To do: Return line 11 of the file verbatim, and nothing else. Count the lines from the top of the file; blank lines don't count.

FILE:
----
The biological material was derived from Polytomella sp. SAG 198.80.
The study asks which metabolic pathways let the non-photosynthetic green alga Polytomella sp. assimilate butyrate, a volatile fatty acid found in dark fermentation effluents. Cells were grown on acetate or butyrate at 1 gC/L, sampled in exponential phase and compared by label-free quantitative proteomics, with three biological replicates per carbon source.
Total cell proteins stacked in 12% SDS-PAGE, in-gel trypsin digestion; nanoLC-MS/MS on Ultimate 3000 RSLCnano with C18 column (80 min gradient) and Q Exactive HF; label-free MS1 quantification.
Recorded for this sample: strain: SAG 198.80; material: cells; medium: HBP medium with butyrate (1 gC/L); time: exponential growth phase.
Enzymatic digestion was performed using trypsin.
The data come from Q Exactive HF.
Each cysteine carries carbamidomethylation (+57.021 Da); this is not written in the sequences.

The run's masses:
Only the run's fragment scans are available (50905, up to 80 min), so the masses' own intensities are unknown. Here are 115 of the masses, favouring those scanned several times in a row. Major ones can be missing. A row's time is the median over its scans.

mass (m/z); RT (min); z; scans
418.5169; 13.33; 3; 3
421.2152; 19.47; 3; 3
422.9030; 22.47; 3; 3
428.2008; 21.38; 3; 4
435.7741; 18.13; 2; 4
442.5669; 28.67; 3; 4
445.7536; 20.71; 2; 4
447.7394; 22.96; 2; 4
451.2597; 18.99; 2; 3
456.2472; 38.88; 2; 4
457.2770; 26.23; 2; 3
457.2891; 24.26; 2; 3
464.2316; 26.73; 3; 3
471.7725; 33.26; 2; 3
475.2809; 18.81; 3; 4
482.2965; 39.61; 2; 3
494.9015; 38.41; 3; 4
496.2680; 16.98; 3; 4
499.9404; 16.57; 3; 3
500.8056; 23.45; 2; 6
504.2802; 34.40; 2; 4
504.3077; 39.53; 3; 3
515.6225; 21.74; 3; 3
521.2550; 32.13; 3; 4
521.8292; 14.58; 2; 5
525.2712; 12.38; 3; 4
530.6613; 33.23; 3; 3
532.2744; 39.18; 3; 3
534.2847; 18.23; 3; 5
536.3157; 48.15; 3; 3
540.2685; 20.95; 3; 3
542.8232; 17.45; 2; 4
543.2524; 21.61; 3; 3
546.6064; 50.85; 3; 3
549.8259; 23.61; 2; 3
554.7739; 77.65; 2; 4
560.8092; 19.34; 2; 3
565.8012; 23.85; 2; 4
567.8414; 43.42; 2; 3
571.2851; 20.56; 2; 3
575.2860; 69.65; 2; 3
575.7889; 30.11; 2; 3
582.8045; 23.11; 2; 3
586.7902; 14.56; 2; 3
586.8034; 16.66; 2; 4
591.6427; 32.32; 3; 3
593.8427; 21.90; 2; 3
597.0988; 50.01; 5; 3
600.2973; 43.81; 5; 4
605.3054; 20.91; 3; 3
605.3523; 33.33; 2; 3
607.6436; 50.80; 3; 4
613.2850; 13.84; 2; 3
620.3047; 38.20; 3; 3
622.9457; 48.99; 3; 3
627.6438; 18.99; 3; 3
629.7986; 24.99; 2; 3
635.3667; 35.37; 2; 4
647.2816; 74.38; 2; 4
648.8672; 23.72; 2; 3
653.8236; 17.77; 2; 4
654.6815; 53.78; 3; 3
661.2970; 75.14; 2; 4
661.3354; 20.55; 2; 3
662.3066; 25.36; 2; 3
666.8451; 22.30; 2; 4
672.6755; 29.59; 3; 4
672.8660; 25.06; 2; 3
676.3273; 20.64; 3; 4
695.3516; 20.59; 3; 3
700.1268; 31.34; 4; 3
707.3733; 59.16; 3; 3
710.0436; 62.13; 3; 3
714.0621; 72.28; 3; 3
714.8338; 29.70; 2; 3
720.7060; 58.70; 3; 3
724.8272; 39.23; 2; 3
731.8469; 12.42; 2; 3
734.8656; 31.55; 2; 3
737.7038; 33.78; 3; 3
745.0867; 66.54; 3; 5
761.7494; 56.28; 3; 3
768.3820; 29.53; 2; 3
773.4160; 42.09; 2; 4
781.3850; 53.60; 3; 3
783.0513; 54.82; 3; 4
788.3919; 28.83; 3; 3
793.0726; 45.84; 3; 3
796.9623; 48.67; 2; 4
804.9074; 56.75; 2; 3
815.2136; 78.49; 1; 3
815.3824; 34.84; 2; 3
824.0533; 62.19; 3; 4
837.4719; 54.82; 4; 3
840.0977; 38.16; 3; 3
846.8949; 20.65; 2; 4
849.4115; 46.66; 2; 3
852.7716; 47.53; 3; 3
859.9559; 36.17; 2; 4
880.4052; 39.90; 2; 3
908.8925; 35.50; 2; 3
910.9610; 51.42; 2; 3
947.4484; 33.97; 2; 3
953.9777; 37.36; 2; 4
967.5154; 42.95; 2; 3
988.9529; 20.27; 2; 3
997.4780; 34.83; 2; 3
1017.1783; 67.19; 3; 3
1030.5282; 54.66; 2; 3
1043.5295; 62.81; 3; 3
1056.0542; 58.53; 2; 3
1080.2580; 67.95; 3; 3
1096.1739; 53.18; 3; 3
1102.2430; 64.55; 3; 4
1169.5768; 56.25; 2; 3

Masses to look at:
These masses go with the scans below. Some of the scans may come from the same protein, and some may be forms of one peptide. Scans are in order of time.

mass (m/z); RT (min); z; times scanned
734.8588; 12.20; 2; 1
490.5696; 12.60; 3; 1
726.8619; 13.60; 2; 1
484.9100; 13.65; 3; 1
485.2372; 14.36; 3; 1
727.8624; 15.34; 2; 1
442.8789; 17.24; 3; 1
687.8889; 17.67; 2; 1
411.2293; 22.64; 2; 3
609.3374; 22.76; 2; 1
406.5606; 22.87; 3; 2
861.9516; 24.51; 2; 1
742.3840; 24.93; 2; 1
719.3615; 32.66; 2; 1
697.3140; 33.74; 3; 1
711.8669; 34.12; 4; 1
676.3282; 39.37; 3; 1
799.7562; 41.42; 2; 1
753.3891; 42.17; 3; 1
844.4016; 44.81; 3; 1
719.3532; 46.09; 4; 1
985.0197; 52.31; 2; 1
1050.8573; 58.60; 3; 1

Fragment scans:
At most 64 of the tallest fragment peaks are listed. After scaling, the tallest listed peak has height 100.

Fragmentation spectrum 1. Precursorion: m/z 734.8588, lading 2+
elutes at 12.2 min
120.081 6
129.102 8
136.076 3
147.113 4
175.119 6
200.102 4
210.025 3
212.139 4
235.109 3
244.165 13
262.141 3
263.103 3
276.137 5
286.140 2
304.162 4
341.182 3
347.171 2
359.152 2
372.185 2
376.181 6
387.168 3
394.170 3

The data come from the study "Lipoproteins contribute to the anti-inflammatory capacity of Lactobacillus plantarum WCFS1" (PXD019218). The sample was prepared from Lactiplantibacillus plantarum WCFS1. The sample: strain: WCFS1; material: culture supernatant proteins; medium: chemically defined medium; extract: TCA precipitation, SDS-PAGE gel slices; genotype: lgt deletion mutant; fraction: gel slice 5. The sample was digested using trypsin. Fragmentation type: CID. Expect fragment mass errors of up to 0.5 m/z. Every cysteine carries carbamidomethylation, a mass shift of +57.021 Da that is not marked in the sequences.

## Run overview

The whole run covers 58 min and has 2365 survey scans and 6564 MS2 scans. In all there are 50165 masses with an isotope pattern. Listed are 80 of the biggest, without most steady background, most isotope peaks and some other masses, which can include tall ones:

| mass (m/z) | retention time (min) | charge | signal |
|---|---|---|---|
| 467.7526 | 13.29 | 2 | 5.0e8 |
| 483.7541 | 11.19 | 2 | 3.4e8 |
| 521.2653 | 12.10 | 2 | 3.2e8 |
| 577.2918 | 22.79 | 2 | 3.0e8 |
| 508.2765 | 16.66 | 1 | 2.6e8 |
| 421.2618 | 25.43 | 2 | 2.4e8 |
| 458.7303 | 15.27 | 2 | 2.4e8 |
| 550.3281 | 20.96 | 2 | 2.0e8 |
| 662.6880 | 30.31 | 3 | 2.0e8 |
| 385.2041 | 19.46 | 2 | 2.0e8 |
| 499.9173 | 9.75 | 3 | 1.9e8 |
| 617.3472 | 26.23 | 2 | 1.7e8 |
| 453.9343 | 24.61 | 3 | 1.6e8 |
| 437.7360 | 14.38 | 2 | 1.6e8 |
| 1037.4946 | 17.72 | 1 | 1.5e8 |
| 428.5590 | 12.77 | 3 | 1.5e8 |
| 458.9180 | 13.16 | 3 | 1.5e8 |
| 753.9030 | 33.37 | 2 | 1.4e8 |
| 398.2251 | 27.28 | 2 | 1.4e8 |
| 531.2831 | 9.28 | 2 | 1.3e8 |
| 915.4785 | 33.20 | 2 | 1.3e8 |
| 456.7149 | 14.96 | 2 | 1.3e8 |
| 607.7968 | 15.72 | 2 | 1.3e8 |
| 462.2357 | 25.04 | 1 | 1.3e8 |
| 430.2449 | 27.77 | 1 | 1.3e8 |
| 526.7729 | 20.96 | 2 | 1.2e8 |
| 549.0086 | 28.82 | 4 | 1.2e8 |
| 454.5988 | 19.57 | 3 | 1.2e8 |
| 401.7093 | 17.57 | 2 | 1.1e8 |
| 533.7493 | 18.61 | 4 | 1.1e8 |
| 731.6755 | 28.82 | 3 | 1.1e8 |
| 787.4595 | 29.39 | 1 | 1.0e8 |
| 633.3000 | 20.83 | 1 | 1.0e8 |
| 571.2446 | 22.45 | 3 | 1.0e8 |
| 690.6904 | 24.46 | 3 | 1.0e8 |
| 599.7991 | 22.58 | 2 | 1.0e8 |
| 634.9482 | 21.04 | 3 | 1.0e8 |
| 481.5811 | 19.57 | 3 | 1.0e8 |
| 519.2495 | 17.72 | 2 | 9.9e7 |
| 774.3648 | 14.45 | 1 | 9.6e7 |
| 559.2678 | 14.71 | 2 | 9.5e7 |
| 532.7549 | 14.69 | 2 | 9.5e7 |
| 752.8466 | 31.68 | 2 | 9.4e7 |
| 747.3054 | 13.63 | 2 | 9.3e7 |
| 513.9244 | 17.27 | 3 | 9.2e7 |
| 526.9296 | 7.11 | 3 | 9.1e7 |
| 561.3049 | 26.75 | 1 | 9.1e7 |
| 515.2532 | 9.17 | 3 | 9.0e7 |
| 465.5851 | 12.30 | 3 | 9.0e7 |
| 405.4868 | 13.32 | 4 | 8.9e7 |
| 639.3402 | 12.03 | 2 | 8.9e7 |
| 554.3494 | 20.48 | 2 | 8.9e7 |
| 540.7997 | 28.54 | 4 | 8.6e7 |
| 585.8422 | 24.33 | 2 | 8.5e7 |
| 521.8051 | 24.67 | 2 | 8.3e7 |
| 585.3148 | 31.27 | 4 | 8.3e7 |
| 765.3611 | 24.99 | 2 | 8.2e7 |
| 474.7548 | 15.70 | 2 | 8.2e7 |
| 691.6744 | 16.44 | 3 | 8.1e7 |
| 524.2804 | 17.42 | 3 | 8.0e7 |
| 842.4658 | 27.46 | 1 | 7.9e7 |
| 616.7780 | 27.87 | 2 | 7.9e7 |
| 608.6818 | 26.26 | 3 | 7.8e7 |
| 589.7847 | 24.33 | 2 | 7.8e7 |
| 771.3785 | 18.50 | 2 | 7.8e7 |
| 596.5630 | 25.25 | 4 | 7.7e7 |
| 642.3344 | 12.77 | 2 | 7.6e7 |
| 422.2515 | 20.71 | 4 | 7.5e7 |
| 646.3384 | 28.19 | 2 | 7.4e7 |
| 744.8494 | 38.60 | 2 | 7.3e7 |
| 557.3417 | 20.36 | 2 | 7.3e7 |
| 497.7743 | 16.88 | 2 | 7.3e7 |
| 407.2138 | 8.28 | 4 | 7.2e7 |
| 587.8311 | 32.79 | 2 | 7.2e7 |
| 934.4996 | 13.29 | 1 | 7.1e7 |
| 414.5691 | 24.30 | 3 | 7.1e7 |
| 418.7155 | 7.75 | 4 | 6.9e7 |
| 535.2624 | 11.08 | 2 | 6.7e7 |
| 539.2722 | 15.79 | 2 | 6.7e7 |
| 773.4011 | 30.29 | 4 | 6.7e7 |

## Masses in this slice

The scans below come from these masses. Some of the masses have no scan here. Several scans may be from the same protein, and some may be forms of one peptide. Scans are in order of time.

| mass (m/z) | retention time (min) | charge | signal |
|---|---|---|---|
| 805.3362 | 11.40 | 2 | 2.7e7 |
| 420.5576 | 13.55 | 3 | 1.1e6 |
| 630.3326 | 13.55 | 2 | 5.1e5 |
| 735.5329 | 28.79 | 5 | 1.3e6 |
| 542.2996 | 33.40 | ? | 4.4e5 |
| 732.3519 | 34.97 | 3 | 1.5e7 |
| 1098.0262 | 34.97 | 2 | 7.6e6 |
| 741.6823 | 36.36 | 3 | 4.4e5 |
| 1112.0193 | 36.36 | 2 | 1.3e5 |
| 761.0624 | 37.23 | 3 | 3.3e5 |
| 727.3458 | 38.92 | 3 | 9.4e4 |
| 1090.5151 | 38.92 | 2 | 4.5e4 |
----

418.5169; 13.33; 3; 3